In Blood, Gil Anidjar, reflecting on the futility of writing a book (in this day and age!), appends a curious note:
The sheer weight of accumulation, fifty shades of clay and mountains of waste (not to mention, horribile dictu, footnotes), among other expansions and past all counts, nonetheless counts for something, that is, for nothing, if only because it accounts for and testifies to the victory of the quantitative—by attrition. Was it ever other- wise? This may or may not be a reason to stop writing books (though I suspect it is). Cunningly endorsing Marx’s take on the “gnawing criticism of the mice,” Lacan suggests somewhere that praise might be in order when producing a worst-seller.
Of course, despite ample room in 170 pages of footnotes, in this case he leaves it to the reader to track down this petite suggestion of Lacan’s. Challenge accepted–with no little resistance, psychoanalytically speaking of course. Turns out there are two quips in Seminar 17 worth quoting:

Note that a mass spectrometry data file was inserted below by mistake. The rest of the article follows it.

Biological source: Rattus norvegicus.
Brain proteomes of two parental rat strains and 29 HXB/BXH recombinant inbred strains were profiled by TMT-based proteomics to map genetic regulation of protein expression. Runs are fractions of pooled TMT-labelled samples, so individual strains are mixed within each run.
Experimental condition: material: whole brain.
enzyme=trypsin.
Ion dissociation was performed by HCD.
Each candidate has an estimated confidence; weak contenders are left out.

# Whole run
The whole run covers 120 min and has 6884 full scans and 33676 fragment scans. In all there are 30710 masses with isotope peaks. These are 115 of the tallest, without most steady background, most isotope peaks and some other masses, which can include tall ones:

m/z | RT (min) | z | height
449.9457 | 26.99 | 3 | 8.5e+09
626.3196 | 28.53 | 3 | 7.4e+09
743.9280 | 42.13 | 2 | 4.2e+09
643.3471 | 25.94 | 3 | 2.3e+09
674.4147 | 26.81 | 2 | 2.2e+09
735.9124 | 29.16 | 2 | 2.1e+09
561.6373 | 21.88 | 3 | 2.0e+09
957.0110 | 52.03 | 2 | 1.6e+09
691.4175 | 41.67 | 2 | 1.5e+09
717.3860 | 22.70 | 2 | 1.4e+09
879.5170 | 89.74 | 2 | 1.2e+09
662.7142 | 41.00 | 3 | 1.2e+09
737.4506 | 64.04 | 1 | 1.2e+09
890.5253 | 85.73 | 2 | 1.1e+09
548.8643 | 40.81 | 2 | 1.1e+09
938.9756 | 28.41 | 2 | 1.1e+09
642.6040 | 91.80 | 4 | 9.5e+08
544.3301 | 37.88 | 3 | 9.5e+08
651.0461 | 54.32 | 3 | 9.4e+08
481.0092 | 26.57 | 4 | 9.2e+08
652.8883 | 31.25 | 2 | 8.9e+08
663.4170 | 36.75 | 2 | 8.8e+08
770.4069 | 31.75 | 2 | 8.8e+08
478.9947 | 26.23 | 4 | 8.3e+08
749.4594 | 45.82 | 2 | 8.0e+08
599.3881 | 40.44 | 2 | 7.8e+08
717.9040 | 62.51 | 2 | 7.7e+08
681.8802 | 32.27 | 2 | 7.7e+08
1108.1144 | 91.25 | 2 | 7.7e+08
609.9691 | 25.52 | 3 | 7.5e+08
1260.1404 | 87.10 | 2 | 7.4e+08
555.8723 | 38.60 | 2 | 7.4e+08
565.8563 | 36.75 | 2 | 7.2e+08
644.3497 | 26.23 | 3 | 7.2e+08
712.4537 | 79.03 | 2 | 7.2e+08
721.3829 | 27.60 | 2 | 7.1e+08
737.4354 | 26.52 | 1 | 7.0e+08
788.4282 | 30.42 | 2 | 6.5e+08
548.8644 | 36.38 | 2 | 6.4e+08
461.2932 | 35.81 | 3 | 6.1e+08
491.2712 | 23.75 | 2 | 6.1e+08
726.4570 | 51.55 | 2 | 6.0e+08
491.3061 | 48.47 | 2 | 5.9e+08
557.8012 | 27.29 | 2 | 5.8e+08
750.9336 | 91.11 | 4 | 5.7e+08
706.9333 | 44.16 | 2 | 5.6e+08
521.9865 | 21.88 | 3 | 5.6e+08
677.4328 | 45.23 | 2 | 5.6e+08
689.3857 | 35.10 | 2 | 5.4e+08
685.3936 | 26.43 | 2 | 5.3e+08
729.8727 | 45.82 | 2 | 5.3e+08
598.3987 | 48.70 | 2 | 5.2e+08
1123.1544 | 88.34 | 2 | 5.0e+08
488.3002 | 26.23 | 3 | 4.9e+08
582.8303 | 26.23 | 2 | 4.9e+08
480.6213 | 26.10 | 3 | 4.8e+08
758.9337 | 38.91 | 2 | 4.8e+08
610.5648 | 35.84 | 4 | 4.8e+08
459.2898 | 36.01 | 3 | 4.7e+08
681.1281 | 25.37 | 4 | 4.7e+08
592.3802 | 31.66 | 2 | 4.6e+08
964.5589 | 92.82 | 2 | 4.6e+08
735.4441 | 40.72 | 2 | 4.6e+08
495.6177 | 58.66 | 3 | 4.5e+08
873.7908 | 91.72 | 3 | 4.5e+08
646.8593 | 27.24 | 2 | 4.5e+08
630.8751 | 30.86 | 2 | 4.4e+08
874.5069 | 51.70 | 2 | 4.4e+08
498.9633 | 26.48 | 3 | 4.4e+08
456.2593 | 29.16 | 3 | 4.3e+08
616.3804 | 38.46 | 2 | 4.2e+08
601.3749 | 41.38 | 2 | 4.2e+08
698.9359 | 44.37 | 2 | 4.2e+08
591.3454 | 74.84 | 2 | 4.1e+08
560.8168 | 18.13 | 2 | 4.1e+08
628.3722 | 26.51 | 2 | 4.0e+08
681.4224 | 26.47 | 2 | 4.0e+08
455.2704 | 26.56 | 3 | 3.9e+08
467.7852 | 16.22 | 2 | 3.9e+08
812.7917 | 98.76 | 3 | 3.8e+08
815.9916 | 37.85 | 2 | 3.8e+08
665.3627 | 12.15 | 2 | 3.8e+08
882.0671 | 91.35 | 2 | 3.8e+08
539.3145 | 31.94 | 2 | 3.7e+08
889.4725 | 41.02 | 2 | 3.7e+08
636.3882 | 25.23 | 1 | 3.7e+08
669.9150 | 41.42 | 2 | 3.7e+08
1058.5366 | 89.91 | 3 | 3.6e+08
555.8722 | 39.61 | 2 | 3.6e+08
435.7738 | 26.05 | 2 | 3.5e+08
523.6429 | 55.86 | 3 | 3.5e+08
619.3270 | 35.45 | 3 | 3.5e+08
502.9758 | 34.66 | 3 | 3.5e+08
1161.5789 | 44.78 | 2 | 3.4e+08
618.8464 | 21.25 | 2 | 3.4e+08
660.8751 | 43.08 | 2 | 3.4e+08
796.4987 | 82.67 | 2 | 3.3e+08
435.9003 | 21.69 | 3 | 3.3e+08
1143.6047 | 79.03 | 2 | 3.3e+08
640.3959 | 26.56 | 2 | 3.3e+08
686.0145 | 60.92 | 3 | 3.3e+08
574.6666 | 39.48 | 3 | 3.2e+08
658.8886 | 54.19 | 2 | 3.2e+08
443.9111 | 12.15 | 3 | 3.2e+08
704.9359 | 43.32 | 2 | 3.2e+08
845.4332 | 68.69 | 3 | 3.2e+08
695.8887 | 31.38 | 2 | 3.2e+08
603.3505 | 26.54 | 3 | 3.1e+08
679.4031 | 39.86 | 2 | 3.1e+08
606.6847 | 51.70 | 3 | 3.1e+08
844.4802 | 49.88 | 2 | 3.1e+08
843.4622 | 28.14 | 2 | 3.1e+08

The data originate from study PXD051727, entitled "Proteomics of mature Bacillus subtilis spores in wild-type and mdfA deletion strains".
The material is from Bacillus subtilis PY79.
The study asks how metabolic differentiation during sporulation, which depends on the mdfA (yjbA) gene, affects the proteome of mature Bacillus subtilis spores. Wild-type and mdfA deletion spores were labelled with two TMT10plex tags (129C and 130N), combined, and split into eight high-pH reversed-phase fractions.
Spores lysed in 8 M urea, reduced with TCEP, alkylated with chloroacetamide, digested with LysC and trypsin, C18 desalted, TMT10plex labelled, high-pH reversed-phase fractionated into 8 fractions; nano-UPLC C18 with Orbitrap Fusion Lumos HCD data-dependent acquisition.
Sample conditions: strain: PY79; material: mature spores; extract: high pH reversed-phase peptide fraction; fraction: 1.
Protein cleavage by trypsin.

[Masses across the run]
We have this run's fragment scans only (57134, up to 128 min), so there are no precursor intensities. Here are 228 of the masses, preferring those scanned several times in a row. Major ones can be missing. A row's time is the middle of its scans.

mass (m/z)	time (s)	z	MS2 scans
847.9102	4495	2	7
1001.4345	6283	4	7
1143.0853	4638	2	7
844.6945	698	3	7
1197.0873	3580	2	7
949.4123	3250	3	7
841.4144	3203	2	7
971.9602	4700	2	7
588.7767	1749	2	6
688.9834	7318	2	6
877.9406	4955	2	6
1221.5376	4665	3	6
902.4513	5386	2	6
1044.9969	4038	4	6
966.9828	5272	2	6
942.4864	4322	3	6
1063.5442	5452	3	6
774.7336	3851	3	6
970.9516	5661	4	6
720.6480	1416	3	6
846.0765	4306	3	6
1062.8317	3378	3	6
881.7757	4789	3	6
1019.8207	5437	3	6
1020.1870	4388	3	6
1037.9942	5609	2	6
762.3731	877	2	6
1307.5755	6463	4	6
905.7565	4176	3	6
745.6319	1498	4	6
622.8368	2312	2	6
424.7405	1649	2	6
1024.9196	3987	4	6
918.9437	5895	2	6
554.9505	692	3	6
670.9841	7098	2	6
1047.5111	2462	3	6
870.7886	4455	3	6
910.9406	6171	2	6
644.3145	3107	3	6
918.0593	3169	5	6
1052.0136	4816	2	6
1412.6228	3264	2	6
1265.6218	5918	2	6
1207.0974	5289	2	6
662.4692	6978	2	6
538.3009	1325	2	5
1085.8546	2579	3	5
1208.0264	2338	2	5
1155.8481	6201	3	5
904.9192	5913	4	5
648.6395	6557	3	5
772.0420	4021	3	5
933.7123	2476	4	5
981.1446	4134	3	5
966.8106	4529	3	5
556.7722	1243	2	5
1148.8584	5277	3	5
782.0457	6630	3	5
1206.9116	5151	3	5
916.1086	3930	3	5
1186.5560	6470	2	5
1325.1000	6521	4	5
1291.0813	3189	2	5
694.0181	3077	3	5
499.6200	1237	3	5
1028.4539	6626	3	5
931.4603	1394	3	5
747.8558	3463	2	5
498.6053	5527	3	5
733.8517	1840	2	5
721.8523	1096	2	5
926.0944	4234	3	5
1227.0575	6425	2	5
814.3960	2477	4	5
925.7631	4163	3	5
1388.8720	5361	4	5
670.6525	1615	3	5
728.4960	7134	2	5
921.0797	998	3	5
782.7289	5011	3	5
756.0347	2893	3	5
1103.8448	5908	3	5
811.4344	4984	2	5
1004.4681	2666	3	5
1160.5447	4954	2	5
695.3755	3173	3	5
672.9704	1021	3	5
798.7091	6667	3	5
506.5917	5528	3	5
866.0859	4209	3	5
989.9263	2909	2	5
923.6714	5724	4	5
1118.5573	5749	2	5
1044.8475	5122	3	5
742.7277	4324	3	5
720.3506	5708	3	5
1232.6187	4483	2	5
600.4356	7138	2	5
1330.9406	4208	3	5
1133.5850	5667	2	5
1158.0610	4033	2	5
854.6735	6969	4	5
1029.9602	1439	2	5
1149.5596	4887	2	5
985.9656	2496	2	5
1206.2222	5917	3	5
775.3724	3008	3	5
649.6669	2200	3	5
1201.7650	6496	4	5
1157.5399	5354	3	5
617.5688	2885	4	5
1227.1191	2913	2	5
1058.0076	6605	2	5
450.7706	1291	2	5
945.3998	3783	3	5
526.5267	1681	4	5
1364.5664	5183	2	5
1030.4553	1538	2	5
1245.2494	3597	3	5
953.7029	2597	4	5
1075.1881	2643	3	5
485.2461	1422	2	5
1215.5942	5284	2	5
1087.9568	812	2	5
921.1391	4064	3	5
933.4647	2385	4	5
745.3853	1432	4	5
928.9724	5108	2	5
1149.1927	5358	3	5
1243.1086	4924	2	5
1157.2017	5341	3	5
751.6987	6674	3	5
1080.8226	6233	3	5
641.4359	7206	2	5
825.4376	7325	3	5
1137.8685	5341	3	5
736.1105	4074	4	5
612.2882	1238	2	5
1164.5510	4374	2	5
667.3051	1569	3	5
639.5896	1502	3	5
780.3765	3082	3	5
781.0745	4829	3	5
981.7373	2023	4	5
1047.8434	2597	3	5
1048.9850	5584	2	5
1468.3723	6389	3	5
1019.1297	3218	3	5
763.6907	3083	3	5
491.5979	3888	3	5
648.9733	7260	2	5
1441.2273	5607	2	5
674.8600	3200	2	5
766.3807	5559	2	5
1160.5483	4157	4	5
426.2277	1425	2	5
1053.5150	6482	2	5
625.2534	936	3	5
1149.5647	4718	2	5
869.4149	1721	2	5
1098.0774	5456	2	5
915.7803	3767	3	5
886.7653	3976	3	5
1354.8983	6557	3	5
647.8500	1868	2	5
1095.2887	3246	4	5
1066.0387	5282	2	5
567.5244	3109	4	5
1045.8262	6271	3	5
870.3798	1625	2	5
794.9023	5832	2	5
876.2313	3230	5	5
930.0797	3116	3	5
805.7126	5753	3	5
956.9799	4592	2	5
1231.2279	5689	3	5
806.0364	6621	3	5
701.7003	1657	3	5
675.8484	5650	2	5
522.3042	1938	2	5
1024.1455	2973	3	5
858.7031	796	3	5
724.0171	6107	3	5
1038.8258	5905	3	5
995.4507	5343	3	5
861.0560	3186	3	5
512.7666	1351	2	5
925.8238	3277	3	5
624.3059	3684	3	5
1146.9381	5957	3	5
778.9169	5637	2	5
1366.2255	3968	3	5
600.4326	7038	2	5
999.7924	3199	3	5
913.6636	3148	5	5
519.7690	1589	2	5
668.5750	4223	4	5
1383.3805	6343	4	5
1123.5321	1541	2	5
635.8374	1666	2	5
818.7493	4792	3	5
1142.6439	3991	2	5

To spell it out for you, to clear my own name, what saves Écrits the accident that befell it, namely that people immediately read it, is that it is a “worst-seller” nevertheless. (222/192)
An issue of a journal called Études freudiennes has appeared. I cannot recommend reading it too highly, never having hesitated to suggest to you bad readings which themselves are in the nature of best-sellers. (229/199)
There you have it–the virtue of the worst-seller, the vice of the best-seller. Amazon rankings be damned!